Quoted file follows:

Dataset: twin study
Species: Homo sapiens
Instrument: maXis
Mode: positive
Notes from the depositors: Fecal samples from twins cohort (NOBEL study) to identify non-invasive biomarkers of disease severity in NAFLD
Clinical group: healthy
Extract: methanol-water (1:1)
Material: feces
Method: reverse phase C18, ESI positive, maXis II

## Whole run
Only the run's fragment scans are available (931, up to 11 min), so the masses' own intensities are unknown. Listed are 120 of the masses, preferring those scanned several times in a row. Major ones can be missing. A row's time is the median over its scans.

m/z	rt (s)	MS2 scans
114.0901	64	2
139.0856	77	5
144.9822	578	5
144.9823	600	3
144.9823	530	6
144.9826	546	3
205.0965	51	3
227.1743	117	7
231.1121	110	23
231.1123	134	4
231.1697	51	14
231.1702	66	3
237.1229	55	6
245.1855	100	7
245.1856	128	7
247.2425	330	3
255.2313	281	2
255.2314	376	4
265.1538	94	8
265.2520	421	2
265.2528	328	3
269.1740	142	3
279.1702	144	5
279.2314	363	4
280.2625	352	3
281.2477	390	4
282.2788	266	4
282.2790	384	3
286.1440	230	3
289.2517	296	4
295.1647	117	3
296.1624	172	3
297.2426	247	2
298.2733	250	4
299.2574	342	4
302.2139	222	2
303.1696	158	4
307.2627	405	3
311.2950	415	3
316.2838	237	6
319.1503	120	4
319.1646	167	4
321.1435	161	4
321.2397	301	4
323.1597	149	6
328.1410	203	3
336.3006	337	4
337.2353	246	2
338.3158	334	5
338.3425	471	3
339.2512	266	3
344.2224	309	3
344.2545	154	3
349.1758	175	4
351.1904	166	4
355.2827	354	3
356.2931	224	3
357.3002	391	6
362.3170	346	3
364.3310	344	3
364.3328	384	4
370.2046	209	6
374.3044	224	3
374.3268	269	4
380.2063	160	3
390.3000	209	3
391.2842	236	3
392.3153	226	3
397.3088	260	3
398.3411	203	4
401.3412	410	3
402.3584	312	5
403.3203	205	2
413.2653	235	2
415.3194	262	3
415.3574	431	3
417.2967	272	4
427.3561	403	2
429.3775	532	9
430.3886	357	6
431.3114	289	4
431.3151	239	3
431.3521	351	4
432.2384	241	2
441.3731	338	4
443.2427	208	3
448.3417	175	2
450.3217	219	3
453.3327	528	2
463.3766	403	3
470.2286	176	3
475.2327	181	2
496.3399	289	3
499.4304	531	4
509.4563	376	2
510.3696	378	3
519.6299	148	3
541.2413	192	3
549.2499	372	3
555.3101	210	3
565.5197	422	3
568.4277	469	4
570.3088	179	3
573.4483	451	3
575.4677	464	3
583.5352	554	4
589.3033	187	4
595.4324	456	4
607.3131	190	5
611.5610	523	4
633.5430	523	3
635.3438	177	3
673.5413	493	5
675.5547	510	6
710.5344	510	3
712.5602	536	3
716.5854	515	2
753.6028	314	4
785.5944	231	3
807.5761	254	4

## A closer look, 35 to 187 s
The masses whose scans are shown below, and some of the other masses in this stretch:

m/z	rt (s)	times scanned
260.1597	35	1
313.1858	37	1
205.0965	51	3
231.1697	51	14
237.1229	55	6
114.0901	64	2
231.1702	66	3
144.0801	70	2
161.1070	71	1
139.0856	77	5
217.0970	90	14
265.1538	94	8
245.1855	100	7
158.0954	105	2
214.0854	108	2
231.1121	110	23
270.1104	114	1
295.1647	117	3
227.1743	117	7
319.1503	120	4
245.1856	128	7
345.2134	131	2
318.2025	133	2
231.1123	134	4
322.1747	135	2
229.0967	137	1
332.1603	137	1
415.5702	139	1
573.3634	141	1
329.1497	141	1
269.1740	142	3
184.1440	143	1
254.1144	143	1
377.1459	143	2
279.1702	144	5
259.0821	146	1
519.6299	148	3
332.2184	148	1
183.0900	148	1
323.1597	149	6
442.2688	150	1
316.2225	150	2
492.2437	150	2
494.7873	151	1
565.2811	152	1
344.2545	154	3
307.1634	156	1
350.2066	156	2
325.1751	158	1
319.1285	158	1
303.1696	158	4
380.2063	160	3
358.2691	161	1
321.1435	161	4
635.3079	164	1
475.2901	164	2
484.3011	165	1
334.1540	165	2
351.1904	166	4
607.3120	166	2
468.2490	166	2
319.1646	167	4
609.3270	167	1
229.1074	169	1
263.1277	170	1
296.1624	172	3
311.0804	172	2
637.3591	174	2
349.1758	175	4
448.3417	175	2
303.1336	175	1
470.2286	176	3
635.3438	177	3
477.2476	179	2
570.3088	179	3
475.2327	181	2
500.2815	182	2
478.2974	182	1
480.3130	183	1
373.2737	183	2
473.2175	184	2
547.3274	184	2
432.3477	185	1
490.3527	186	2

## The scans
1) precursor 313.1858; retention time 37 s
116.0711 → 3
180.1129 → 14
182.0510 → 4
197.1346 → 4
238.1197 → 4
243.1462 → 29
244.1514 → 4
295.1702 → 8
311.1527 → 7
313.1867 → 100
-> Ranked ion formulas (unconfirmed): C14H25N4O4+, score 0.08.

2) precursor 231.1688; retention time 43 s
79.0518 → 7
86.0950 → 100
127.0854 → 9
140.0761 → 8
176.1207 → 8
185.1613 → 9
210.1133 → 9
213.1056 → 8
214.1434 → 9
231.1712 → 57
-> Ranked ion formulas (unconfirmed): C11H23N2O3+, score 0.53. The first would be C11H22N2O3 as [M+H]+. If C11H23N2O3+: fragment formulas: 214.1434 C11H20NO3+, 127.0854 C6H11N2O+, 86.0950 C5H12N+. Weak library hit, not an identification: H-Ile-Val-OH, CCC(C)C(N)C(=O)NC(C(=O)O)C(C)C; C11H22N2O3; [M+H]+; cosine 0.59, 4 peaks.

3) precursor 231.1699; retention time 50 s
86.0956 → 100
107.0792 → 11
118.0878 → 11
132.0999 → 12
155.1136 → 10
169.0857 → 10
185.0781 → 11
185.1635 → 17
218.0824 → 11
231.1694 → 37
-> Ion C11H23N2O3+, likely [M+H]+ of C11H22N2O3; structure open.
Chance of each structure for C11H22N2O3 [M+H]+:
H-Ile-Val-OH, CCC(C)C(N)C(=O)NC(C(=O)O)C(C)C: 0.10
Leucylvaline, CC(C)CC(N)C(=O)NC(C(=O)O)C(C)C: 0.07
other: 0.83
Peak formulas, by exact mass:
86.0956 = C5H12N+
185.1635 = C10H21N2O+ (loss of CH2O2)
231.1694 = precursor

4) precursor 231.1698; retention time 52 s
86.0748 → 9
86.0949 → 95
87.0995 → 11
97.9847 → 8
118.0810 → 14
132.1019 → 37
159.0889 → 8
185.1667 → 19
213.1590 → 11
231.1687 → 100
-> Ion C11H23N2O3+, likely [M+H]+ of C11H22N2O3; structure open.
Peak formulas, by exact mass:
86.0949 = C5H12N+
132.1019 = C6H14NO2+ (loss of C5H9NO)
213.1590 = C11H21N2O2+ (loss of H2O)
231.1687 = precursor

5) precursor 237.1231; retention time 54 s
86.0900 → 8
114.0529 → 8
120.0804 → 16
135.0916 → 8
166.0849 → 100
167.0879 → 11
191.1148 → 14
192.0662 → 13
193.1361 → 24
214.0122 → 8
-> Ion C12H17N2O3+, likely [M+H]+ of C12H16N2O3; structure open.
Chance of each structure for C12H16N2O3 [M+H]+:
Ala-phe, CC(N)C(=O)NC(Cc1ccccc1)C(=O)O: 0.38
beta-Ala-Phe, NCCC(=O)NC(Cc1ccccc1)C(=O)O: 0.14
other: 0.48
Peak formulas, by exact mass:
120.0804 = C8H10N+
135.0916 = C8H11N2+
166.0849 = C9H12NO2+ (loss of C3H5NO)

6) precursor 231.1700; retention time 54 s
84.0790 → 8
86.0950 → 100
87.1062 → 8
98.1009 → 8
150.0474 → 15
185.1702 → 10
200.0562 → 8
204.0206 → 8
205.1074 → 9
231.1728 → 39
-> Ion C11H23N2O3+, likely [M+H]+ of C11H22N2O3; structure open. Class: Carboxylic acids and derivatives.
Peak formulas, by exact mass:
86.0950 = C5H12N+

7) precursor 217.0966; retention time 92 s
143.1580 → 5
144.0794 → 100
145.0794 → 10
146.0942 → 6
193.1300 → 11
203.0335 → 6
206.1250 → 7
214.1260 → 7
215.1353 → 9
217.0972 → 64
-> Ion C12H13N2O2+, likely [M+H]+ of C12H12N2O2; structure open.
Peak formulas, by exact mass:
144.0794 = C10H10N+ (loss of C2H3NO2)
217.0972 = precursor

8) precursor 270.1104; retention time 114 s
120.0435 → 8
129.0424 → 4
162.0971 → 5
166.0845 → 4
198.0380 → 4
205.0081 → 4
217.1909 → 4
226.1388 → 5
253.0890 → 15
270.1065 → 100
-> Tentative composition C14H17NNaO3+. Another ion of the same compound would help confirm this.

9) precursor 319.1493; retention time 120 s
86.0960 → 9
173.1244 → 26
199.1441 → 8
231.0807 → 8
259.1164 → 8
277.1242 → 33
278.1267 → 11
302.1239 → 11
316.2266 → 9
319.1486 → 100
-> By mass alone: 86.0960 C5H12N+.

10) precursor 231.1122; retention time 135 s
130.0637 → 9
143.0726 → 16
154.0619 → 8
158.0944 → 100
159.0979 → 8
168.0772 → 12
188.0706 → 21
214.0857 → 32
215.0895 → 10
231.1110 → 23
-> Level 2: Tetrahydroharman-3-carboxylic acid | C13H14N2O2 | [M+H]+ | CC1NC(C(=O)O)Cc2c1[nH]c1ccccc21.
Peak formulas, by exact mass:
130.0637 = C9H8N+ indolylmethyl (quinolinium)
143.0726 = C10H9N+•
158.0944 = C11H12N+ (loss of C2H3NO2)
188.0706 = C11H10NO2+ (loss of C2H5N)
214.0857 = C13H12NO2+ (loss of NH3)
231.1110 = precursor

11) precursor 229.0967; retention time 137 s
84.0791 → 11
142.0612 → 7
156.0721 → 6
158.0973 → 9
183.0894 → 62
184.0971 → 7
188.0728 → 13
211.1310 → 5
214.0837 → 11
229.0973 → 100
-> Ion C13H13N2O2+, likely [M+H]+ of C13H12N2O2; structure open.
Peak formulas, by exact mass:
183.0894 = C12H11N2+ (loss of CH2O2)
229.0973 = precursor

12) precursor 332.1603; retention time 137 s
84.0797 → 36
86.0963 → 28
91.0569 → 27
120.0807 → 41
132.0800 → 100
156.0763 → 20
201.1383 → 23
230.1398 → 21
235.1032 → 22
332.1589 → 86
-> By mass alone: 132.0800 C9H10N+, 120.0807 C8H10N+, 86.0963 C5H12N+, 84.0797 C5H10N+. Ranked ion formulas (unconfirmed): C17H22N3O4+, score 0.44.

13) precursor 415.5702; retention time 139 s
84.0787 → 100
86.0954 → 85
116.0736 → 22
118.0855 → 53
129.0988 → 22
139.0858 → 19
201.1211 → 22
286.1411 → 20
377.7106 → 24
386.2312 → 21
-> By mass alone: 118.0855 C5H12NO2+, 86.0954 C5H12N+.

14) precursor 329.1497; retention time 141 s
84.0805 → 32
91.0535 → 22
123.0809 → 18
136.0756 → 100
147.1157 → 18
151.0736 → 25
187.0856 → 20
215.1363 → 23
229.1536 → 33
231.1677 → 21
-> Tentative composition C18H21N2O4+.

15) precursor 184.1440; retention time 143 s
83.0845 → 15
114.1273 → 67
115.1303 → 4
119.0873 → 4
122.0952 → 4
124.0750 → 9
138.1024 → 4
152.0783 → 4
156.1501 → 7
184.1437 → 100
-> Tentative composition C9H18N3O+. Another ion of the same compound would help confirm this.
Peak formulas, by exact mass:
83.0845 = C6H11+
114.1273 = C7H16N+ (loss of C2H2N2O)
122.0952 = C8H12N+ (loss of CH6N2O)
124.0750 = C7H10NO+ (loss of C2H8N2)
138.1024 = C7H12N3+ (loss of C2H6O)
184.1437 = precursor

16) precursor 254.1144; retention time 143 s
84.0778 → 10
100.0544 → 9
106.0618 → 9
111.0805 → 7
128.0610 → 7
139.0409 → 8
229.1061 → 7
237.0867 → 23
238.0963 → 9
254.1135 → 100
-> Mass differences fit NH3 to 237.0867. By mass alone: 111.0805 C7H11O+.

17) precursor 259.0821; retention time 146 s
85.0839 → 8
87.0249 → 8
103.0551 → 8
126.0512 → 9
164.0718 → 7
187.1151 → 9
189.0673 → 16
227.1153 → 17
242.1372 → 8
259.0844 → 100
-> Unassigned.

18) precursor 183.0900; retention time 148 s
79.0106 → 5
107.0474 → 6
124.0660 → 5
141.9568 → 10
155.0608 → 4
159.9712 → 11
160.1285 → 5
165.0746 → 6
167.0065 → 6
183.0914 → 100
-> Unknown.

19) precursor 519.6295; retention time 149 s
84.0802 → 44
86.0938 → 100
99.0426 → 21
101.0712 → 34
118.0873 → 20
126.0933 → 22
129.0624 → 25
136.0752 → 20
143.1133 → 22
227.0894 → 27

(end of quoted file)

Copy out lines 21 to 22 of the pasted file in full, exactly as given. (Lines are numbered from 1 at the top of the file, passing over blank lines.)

231.1121	110	23
231.1123	134	4